A novel approach to assess human neurovirulence and neurotoxicity-related concerns in vaccine development

Main Article Content

Vasanthi Dasari Paparao Bolimera Swati Shukla Rahul Ganar Timothy Elwell Subhadra Dravida


Pre-clinical assessment of vaccines for neurotoxicity and neurovirulence is mandatory for safe human administration especially for vaccines developed to target neurotropic viruses. Several recent studies suggest that some vaccine candidates, for example yellow fever vaccine tested to be neuroattenuated in monkeys were later found to be neurovirulent in vaccinated population. In this study, we used a stem cell composed human microphysiological system configuration as an in vitro platform and infected them with four strains of DENV (Dengue Virus) followed by capturing the micrographs that were analyzed by AI/ML enabled software to generate neurovirulence score. Additionally, the host gene expression studies done with infected microphysiological system resulted in establishing the signatures specific to the host system against viral strains. Varying degrees of neurovirulence risk scores were recorded by the prediction model. Our approach is the first of its kind, showcasing the use of a healthy human Microphysiological System complemented with digital tools to generate neurovirulent gene signatures represented by HLA-B, C1QB, TIMP4, CD63 and RANTES, which may play a role in host protection or as a result of a pathological response against DENV infection.

Keywords: neurovirulence, vaccines, artificial intelligence, machine learning, digital solutions, alternatives to animal testing, human stem cells, dengue virus

Article Details

How to Cite
DASARI, Vasanthi et al. A novel approach to assess human neurovirulence and neurotoxicity-related concerns in vaccine development. Medical Research Archives, [S.l.], v. 12, n. 1, feb. 2024. ISSN 2375-1924. Available at: <https://esmed.org/MRA/mra/article/view/5010>. Date accessed: 03 mar. 2024. doi: https://doi.org/10.18103/mra.v12i1.5010.
Research Articles


1. Pollard AJ, Bijker EM. A guide to vaccinology: from basic principles to new developments. Nat Rev Immunol. Feb 2021; 21(2):83-100. doi:10.1038/s41577-020-00479-7

2. Aps LRDM, Piantola MAF, Pereira SA, de Castro JT, Santos FAD, Ferreira LCD. Adverse events of vaccines and the consequences of non-vaccination: a critical review. Rev Saude Publ. 2018;52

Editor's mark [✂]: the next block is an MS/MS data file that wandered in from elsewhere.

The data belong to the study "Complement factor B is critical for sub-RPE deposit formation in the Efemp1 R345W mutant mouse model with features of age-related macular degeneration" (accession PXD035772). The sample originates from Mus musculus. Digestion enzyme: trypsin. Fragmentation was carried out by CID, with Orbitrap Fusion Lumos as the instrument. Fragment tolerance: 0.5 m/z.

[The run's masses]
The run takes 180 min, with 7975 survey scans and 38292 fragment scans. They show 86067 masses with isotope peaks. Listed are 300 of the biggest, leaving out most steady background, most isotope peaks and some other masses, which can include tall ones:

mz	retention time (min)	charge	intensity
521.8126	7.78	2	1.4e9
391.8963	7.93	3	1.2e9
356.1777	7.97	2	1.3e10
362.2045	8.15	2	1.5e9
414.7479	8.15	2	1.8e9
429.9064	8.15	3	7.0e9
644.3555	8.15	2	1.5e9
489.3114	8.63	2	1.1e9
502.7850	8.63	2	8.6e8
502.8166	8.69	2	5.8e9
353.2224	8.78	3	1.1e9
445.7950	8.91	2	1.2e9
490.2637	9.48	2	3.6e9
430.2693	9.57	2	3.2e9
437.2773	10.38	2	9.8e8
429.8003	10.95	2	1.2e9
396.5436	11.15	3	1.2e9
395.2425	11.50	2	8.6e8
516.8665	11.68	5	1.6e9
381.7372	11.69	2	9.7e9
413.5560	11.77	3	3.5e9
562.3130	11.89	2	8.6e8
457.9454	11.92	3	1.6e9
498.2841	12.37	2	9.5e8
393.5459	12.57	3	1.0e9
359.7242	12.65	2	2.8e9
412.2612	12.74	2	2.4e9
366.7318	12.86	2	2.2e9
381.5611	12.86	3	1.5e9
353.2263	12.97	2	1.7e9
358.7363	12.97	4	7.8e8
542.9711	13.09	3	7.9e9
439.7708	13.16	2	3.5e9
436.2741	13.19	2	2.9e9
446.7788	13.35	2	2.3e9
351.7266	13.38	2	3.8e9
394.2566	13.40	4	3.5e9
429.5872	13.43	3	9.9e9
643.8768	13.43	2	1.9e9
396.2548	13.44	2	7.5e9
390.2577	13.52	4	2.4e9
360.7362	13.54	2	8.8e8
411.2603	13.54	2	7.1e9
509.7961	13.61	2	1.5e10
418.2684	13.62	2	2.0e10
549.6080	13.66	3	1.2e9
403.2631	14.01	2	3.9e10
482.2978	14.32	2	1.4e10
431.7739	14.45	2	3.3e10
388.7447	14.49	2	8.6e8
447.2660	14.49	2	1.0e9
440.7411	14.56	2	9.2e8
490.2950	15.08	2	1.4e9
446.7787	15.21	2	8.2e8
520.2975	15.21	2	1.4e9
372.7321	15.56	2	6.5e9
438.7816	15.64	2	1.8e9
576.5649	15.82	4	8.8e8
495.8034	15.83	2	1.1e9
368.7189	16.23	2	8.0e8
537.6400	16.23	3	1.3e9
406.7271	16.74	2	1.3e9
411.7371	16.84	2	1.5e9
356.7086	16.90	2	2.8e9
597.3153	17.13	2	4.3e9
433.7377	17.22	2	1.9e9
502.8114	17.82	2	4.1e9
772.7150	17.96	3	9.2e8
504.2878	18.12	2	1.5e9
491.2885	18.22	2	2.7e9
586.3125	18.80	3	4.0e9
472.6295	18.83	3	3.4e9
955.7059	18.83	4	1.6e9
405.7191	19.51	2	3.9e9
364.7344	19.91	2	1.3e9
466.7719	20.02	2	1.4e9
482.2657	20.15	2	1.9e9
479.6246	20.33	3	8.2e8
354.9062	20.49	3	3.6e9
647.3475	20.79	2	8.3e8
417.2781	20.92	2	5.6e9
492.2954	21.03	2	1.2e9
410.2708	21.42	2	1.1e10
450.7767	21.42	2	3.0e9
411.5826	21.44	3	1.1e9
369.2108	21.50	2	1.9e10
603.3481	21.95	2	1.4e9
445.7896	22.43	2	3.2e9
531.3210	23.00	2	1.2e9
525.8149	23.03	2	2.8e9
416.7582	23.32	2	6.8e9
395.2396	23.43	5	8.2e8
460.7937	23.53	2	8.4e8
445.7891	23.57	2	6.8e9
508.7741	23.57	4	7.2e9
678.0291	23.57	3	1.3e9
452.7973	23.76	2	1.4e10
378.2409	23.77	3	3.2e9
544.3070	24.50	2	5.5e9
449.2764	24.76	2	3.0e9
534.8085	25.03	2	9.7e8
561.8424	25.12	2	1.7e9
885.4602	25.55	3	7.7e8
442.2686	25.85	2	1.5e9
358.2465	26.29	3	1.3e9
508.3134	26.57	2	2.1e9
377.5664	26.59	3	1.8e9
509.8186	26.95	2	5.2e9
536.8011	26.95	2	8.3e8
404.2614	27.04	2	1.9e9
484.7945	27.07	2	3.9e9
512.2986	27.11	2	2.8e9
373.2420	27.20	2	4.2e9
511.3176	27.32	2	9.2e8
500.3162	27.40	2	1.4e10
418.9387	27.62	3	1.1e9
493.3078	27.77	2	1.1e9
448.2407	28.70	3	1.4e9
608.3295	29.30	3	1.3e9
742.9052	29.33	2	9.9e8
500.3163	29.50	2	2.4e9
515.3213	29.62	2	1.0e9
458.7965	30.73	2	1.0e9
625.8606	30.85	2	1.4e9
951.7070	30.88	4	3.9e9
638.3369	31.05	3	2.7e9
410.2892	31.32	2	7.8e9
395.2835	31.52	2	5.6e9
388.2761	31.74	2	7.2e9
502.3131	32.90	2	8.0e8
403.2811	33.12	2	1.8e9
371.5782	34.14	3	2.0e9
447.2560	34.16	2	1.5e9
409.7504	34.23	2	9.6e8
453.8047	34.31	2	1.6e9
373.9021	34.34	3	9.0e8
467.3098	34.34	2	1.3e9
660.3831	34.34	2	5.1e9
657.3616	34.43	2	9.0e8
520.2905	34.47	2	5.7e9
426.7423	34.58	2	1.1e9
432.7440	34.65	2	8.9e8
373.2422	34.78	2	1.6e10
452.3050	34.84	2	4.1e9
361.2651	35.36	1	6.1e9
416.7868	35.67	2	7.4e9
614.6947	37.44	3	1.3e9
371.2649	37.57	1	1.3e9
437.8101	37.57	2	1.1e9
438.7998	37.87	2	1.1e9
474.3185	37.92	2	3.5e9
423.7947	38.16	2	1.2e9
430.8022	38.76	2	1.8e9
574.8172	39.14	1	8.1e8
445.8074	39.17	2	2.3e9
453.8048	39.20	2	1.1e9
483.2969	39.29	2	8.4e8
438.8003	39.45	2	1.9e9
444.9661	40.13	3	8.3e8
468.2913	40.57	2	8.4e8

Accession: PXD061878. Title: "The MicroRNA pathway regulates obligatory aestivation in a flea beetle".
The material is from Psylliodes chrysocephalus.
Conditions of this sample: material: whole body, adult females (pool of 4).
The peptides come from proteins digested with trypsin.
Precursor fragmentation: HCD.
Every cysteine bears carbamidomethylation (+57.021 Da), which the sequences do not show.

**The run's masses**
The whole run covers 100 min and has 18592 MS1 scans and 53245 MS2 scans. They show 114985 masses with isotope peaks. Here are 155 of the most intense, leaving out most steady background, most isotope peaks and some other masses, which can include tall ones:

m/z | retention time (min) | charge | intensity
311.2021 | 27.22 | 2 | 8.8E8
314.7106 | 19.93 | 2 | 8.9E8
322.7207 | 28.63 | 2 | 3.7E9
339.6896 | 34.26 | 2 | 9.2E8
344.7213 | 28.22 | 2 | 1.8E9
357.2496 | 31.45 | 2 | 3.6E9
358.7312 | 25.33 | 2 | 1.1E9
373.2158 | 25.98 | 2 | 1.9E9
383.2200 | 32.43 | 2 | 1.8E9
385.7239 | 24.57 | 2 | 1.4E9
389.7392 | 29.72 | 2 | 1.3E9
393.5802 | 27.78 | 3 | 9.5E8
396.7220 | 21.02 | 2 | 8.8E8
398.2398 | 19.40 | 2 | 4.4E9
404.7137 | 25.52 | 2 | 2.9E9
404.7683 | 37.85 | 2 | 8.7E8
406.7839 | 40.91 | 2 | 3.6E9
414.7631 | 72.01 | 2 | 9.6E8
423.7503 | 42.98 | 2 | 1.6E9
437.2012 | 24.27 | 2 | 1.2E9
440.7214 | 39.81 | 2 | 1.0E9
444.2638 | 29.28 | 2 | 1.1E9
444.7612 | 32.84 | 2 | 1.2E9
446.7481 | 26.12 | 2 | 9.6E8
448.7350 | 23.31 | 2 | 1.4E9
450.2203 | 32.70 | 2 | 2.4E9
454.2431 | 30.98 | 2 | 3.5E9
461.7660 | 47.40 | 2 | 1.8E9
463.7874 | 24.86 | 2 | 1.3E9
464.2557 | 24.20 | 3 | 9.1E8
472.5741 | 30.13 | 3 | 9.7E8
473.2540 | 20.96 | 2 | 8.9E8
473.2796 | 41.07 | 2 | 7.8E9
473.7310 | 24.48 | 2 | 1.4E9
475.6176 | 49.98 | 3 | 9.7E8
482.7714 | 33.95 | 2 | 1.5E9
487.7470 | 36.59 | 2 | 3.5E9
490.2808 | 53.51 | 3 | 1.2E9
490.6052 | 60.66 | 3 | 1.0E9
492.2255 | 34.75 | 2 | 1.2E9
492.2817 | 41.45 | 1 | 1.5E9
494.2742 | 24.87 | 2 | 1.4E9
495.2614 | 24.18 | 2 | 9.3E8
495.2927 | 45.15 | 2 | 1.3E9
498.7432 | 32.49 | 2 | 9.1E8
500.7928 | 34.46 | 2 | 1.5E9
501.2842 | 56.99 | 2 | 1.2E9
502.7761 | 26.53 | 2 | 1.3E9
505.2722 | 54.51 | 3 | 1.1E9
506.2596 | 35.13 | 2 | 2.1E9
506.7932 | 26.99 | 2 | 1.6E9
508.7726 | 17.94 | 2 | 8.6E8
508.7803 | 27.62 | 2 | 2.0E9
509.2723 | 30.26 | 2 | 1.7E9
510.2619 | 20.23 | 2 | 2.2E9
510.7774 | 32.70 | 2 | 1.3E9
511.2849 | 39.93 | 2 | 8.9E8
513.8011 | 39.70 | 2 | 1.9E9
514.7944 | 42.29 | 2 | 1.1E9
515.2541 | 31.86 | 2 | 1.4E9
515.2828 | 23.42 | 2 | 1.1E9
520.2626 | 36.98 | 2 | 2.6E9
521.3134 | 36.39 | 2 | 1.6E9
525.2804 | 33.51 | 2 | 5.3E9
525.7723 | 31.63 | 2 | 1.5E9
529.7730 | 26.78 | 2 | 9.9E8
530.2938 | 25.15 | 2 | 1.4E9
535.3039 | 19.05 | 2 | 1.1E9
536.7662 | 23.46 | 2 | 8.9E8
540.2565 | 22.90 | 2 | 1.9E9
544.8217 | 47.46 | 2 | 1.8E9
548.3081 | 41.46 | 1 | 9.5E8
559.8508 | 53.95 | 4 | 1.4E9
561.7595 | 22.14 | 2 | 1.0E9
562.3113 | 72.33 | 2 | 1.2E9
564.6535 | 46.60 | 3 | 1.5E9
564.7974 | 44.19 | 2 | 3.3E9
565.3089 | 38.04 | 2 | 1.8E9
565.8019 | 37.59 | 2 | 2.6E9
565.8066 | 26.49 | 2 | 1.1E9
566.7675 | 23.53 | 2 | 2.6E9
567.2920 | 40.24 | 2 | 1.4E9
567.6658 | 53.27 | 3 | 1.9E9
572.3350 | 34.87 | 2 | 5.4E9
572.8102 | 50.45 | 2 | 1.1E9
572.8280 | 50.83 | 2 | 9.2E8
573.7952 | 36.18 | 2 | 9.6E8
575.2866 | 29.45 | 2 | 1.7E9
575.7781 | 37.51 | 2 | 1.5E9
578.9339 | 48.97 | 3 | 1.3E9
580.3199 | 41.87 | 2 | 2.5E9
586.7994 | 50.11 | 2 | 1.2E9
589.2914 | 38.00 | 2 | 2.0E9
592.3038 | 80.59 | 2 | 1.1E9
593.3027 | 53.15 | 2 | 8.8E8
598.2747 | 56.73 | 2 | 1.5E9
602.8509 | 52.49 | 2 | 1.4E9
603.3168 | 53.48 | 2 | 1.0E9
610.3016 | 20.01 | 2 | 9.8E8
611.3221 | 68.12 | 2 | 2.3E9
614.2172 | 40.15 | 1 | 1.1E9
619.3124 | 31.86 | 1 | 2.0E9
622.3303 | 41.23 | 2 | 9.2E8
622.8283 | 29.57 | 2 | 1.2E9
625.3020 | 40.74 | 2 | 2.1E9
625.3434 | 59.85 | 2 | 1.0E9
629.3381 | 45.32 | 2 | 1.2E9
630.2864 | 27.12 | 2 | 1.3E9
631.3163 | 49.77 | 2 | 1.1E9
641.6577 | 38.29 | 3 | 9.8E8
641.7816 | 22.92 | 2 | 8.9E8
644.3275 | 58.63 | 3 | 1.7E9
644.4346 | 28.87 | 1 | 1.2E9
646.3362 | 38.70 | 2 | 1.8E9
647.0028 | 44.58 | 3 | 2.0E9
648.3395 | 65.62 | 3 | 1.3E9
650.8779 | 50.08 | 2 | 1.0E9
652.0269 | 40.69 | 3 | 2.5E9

3. Tizard IR. Vaccination against coronaviruses in domestic animals. Vaccine. Jul 14 2020;38 (33):5123-5130. doi:10.1016/j.vaccine.2020.06.026

4. Bauer L, Laksono BM, de Vrij FMS, Kushner SA, Harschnitz O, van Riel D. The neuroinvasiveness, neurotropism, and neurovirulence of SARS-CoV-2. Trends Neurosci. May 2022;45(5):358-368.

5. Abdullahi AM, Sarmast ST, Singh R. Molecular Biology and Epidemiology of Neurotropic Viruses. Cureus. Aug 11 2020;12(8):e9674. doi:10.7759/cureus.9674

6. Geoghegan JL, Holmes EC. The phylogenomics of evolving virus virulence. Nat Rev Genet. Dec 2018;19(12):756-769. doi:10.1038/s41576-018-0055-5

7. Bauer L, Rissmann M, Benavides FFW, et al. In vitro and in vivo differences in neurovirulence between D614G, Delta And Omicron BA.1 SARS-CoV-2 variants. Acta Neuropathol Com. Sep 5 2022;10(1) doi:ARTN 12410.1186/s40478-022-01426-4

8. Furesz J, Contreras G. Some aspects of the monkey neurovirulence test used for the assessment of oral poliovirus vaccines. Dev Biol Stand. 1993;78:61-70.

9. Levenbook IS, Pelleu LJ, Elisberg BL. The monkey safety test for neurovirulence of yellow fever vaccines: the utility of quantitative clinical evaluation and histological examination. J Biol Stand. Oct 1987;15(4):305-13. doi:10.1016/s0092-1157(87)80003-3

10. Soares CN, Cabral-Castro MJ, Peralta JM, Freitas MR, Puccioni-Sohler M. Meningitis determined by oligosymptomatic dengue virus type 3 infection: report of a case. Int J Infect Dis. Feb 2010;14(2):e150-2.

11. Domingues RB, Kuster GW, Onuki-Castro FL, Souza VA, Levi JE, Pannuti CS. Involvement of the central nervous system in patients with dengue virus infection. J Neurol Sci. Apr 15 2008;267(1-2):36-40. doi:10.1016/j.jns.2007.09.040

12. Dasari V, Bolimera P, Krishna Gorthi L, Dravida S. In Vitro Profiling of Application Ready Human Surrogate Primary Progenitor Stromal Cell Fractions. Archives of Clinical and Biomedical Research. 2022;06(03) doi:10.26502/acbr.50170266